The Yorkshire Dales

The Yorkshire Dales were designated as a national park in 1954. The area covers 685 square miles, which is an area much larger than the North Yorkshire Moors National Park. Interestingly, the Yorkshire Dales have significantly less population than the Moors, an indication of how harsh the rugged landscape in the dales can be.

The Yorkshire Dales is comprised of many smaller dales. These are usually named after the river than runs through it's valley. Swaledale, for example, is named after the River Swale. Wensleydale is an exception to this and is named after the village of Wensley.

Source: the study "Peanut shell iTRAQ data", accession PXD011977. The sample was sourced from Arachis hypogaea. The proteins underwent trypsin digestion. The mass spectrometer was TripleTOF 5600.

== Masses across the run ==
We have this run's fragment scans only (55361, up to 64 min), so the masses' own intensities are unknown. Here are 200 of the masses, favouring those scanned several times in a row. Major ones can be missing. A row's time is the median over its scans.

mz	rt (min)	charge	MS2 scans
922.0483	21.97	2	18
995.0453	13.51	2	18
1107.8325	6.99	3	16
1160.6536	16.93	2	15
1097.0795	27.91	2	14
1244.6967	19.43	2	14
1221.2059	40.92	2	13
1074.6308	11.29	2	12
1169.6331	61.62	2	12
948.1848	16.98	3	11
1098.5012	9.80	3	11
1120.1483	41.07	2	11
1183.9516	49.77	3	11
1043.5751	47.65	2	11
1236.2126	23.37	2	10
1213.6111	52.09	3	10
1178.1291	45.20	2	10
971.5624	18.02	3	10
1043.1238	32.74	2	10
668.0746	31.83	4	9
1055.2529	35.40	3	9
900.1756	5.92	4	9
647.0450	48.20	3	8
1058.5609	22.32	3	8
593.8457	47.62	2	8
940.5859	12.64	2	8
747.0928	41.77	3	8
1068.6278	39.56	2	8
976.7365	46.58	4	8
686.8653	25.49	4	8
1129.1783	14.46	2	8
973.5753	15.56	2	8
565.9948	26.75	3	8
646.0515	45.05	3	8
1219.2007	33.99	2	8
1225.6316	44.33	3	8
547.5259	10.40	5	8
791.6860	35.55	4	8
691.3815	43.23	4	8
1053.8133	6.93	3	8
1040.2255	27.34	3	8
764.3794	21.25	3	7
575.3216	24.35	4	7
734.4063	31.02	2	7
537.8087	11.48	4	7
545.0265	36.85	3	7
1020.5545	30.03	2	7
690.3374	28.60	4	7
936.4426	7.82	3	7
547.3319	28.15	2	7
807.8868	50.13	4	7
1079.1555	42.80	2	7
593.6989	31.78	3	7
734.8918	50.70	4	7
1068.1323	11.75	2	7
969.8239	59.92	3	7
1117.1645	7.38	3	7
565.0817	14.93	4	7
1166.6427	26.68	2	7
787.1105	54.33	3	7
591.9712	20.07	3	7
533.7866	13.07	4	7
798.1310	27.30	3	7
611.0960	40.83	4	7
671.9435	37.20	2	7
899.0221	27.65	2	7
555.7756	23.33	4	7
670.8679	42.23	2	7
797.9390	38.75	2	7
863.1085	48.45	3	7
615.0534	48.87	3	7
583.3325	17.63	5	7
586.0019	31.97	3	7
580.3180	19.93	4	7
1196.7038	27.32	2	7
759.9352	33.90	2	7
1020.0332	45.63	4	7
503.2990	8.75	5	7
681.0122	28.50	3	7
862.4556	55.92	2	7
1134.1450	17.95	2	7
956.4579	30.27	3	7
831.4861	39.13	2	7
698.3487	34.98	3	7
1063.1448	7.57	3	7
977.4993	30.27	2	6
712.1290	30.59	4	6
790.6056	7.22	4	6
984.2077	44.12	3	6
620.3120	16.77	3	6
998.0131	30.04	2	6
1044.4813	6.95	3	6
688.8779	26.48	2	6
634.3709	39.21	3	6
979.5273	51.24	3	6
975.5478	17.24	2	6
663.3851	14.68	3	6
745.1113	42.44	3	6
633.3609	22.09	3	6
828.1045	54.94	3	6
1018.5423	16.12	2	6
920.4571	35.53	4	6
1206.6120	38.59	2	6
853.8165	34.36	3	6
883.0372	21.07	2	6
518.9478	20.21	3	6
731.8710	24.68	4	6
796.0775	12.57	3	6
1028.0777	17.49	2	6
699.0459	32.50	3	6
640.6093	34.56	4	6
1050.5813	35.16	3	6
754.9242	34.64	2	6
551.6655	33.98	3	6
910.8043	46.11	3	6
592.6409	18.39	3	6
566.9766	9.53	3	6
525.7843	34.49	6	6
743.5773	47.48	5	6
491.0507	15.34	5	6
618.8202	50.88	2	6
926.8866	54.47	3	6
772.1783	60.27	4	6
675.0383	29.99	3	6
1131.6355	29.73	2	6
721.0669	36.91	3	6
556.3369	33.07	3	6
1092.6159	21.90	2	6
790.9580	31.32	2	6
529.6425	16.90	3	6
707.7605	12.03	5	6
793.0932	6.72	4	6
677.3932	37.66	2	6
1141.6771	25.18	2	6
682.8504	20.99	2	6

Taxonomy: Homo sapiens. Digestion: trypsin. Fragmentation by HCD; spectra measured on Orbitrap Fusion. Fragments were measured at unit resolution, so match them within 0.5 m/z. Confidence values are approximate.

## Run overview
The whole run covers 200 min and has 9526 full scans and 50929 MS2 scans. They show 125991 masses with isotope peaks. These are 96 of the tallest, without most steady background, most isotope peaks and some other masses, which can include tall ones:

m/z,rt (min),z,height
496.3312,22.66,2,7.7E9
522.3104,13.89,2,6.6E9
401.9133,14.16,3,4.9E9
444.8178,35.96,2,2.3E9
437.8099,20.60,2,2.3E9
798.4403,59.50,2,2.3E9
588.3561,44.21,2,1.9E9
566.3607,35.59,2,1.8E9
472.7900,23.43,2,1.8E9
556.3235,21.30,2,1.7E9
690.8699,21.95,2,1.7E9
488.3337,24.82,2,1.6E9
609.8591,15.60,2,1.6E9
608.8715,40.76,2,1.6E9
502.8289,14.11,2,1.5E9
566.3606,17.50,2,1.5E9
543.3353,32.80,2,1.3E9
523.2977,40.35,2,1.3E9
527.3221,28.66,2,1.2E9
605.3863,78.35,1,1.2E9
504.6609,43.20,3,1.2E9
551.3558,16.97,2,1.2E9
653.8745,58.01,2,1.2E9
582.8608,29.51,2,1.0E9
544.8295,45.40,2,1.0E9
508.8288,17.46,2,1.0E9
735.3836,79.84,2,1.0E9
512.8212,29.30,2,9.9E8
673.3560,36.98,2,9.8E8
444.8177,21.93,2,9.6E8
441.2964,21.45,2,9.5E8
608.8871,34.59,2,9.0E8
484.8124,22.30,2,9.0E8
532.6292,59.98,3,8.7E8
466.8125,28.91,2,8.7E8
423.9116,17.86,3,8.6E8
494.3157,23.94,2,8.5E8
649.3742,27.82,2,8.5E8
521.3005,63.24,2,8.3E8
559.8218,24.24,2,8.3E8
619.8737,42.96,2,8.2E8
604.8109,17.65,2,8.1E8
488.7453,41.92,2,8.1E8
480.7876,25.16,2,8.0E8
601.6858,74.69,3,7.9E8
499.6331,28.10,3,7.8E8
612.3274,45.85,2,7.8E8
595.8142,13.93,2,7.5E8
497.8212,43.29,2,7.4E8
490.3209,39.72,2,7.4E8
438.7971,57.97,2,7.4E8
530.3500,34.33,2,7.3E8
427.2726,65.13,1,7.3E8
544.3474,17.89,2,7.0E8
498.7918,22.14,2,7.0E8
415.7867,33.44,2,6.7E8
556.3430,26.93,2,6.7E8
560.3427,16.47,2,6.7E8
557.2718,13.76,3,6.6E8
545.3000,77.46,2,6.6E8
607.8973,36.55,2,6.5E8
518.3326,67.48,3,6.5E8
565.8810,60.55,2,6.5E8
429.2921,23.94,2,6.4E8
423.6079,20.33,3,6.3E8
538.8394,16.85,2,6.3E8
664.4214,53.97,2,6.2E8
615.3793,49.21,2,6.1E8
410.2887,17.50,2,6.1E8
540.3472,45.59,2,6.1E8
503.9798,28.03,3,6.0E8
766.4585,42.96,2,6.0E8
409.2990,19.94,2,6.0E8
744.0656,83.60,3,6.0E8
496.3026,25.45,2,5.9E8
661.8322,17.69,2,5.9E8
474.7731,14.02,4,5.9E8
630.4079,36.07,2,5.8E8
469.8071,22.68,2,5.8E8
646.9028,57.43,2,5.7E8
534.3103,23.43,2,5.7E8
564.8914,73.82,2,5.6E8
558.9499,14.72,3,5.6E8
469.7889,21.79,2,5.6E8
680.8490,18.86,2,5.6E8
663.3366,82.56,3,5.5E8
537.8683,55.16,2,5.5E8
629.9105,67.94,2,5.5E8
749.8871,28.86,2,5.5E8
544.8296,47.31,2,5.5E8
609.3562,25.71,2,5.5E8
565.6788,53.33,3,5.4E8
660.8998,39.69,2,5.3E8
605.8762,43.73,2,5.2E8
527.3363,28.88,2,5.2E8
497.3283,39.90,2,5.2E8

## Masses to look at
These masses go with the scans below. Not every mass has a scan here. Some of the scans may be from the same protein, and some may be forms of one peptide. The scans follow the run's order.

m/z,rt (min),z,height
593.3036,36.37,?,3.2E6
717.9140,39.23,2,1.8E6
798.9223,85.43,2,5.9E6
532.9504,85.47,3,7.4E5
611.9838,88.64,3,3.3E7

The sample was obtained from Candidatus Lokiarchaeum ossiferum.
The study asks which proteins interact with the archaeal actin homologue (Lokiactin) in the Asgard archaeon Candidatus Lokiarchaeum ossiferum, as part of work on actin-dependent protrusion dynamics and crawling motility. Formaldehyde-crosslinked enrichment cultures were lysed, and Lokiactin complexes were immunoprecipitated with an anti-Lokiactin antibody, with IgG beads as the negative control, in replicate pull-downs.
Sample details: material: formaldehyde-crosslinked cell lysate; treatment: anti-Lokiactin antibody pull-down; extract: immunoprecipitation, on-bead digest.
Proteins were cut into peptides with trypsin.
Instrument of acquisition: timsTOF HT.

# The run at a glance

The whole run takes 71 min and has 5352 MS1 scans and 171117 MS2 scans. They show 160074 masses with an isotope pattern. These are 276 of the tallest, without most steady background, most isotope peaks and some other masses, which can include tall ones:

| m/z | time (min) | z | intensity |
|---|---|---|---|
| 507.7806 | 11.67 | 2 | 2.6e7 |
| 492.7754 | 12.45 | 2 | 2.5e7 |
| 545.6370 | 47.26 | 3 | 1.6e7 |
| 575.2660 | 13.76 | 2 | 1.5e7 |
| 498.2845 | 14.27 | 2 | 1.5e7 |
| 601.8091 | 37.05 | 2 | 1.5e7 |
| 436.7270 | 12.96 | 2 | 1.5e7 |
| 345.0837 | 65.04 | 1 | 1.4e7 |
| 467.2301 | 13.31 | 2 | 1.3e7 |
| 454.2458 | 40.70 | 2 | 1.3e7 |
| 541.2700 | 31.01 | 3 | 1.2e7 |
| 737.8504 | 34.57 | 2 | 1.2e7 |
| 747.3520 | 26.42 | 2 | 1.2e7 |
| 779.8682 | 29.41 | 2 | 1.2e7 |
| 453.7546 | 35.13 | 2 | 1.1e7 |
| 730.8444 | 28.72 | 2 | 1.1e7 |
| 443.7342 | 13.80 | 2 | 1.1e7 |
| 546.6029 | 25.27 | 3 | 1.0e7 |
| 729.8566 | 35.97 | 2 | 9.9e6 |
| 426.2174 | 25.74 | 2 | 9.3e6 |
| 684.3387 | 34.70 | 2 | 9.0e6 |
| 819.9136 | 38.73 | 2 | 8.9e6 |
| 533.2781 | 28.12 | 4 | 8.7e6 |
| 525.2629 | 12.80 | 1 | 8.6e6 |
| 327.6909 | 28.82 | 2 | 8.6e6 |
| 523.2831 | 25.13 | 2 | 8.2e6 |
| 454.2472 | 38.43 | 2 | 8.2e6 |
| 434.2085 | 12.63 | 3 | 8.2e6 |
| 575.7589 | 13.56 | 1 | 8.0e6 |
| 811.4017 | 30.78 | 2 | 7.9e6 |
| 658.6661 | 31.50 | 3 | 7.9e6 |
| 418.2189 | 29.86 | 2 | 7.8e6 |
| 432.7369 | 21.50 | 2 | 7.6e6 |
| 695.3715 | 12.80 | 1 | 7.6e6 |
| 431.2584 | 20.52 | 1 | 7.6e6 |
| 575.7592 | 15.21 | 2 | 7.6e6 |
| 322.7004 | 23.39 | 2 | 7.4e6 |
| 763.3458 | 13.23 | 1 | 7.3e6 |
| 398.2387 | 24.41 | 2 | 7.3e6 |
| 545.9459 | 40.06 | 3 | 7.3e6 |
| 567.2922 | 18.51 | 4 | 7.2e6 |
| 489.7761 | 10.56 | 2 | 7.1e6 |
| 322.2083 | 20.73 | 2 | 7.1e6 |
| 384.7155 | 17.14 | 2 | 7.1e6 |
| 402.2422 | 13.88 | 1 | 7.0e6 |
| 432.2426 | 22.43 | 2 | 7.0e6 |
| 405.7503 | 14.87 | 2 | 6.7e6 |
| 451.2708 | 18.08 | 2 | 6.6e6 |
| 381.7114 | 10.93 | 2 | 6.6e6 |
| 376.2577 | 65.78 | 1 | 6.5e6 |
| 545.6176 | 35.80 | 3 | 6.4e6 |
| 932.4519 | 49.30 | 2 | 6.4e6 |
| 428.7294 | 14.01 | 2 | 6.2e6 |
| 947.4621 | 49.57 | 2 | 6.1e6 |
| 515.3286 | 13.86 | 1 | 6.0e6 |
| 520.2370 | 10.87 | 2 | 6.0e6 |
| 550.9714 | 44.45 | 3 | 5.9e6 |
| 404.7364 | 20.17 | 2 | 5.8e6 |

Each dale has it's own identity, ecology and character, based largely on the rocks underneath them. For example, the landscape in Malhamdale is dominated by exposed limestone rocks where only a limited amount of species are able to thrive. It is this individuality of each dale that makes the Yorkshire Dales both unique and special.